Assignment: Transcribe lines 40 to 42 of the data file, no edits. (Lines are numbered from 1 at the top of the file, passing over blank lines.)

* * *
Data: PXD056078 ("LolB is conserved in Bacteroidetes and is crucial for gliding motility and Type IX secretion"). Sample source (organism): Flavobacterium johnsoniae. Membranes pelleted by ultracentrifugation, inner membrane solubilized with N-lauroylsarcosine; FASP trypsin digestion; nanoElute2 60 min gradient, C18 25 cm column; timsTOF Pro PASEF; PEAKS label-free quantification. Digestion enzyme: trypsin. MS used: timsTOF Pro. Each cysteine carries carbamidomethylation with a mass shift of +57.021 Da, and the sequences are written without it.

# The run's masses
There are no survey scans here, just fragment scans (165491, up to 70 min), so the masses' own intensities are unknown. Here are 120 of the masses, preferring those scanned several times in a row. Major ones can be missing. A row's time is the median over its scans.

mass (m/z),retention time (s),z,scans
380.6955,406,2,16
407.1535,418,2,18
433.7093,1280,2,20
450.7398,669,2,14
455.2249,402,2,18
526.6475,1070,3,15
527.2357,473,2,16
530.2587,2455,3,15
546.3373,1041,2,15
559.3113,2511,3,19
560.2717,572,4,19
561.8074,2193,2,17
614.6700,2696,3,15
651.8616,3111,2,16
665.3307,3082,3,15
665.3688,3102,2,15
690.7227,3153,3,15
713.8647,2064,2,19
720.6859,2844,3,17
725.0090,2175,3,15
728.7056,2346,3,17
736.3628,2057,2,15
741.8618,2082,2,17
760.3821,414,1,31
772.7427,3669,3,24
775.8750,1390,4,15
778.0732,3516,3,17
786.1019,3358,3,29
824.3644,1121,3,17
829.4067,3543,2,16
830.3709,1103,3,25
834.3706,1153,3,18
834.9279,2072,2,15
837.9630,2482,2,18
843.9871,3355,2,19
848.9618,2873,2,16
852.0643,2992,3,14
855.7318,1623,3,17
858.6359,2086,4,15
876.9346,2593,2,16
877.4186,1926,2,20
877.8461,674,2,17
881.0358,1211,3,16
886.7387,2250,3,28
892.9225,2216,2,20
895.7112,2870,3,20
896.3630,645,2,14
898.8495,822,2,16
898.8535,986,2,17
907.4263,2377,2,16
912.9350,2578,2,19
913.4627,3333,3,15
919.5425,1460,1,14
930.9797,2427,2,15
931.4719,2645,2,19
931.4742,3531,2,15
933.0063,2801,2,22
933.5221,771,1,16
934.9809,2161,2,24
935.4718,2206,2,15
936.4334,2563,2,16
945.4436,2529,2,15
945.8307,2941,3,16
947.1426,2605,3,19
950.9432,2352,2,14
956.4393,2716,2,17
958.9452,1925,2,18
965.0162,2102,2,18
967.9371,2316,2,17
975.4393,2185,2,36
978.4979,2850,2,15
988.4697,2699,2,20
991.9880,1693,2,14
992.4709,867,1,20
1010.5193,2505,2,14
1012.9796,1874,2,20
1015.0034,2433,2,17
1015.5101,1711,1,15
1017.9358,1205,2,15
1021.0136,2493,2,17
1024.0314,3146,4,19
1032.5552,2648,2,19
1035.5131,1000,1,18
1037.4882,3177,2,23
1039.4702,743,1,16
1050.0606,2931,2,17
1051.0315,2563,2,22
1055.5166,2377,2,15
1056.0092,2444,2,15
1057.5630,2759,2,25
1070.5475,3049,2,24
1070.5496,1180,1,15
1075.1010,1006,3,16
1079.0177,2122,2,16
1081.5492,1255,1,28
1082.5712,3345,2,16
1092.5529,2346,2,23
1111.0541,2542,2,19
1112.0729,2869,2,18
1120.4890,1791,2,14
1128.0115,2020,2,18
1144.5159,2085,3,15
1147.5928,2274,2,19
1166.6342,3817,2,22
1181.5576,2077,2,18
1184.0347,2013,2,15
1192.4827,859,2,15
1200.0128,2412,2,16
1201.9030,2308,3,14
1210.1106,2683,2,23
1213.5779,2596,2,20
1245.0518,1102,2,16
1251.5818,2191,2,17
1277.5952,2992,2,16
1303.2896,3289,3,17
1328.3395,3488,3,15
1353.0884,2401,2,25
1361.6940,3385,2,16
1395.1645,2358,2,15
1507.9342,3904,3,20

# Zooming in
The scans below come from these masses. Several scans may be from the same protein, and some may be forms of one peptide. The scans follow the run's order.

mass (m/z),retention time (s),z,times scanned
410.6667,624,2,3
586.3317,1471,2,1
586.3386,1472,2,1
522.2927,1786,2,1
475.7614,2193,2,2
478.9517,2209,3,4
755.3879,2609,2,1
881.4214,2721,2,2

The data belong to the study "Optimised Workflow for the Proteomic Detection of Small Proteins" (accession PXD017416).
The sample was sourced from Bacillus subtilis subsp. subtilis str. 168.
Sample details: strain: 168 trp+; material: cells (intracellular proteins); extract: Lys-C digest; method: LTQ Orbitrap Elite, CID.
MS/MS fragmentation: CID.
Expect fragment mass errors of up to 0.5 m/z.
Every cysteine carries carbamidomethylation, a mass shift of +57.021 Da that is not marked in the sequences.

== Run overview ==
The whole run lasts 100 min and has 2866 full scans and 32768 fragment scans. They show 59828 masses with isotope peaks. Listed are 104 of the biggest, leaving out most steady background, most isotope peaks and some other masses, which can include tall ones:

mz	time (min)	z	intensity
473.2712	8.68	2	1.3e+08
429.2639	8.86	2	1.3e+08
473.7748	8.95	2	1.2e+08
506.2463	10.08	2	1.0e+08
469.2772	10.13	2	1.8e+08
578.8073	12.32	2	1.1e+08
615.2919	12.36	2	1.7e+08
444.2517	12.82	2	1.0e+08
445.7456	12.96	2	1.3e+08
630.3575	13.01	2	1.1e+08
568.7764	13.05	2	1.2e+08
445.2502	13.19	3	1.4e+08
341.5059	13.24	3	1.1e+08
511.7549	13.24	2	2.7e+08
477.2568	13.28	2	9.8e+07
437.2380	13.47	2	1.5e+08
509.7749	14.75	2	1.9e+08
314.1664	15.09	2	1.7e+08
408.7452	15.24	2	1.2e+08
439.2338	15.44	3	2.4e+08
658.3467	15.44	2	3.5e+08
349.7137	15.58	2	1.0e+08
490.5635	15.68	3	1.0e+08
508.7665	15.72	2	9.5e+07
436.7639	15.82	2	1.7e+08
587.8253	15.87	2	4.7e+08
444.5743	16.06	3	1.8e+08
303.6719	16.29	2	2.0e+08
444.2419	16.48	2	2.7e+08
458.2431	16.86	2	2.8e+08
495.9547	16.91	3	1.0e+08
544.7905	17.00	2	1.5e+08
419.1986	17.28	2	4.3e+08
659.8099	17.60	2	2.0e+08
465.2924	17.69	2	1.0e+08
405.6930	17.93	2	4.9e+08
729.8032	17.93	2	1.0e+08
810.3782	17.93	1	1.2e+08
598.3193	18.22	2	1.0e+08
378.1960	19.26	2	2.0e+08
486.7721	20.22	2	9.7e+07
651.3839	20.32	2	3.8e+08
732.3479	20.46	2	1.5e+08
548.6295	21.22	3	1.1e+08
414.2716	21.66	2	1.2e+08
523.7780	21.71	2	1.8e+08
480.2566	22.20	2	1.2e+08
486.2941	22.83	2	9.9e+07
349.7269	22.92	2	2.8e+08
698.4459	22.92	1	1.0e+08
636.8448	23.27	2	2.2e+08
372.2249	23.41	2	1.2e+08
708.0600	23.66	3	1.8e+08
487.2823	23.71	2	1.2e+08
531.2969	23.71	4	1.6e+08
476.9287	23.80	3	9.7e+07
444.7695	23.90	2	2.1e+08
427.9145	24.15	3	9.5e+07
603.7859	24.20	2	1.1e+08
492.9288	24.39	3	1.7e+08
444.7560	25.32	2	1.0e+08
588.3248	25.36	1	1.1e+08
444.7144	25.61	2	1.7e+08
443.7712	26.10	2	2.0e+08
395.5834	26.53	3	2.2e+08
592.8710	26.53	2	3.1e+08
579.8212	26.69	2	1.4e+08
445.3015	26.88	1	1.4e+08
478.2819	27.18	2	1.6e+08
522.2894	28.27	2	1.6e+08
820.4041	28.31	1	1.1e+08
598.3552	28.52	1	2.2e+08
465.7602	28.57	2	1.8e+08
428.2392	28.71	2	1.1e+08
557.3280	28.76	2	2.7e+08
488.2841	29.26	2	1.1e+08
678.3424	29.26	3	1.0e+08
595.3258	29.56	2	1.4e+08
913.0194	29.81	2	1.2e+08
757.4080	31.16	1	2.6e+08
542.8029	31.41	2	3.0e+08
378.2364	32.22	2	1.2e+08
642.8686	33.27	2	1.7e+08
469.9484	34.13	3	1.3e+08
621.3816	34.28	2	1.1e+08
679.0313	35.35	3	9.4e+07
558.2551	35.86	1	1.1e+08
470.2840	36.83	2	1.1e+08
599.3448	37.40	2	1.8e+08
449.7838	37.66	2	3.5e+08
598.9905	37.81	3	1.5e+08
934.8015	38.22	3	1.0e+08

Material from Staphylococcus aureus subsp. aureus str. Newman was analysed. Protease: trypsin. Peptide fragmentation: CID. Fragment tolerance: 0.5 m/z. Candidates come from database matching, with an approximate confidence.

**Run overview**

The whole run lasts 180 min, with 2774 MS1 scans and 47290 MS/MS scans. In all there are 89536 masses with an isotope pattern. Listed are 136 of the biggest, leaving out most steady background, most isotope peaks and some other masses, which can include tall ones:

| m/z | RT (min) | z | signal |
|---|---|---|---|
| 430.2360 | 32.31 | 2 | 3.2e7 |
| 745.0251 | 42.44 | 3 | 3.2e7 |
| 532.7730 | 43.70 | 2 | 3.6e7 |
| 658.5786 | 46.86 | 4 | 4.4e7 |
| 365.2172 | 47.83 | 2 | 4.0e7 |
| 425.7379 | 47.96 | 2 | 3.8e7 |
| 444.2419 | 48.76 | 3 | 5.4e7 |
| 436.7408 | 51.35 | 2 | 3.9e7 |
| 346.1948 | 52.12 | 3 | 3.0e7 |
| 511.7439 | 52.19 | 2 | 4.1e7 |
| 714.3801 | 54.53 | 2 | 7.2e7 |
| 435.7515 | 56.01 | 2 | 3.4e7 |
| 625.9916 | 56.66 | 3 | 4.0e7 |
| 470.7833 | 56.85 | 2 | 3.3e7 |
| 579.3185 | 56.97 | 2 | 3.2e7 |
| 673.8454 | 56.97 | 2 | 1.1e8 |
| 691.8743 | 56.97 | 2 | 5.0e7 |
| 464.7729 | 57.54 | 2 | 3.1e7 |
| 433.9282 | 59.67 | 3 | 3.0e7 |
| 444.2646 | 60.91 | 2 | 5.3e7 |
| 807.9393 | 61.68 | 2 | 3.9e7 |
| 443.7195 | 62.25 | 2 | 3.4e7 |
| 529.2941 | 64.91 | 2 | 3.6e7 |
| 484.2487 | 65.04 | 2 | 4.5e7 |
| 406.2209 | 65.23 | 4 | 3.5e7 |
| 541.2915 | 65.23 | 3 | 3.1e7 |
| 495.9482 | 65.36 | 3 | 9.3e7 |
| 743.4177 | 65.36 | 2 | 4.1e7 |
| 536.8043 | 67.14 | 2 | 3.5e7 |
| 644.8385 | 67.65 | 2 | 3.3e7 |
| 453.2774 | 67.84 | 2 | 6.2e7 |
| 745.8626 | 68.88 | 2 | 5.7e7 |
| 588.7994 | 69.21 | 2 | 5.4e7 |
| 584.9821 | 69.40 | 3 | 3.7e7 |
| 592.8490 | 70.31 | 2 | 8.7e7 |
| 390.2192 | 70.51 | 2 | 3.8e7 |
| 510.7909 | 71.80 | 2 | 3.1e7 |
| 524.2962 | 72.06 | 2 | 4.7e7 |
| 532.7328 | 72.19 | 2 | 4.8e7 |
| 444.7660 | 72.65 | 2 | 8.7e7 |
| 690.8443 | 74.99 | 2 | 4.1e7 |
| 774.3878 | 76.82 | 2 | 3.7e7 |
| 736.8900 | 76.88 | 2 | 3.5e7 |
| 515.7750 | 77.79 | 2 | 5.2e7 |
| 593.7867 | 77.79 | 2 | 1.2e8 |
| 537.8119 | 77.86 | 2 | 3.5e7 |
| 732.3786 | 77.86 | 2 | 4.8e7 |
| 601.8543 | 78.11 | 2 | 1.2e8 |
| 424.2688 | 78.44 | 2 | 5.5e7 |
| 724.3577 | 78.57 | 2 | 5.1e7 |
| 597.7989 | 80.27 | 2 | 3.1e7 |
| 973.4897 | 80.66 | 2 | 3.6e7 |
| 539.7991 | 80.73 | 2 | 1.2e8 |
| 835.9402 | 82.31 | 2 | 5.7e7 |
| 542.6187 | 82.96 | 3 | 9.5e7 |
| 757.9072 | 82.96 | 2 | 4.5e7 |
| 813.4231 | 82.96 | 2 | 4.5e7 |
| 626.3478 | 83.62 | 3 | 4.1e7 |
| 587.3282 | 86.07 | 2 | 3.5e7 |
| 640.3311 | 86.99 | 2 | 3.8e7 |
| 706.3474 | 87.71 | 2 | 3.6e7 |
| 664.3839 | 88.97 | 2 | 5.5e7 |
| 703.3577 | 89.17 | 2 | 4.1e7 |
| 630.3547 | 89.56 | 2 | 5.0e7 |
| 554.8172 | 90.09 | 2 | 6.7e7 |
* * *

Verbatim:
848.9618,2873,2,16
852.0643,2992,3,14
855.7318,1623,3,17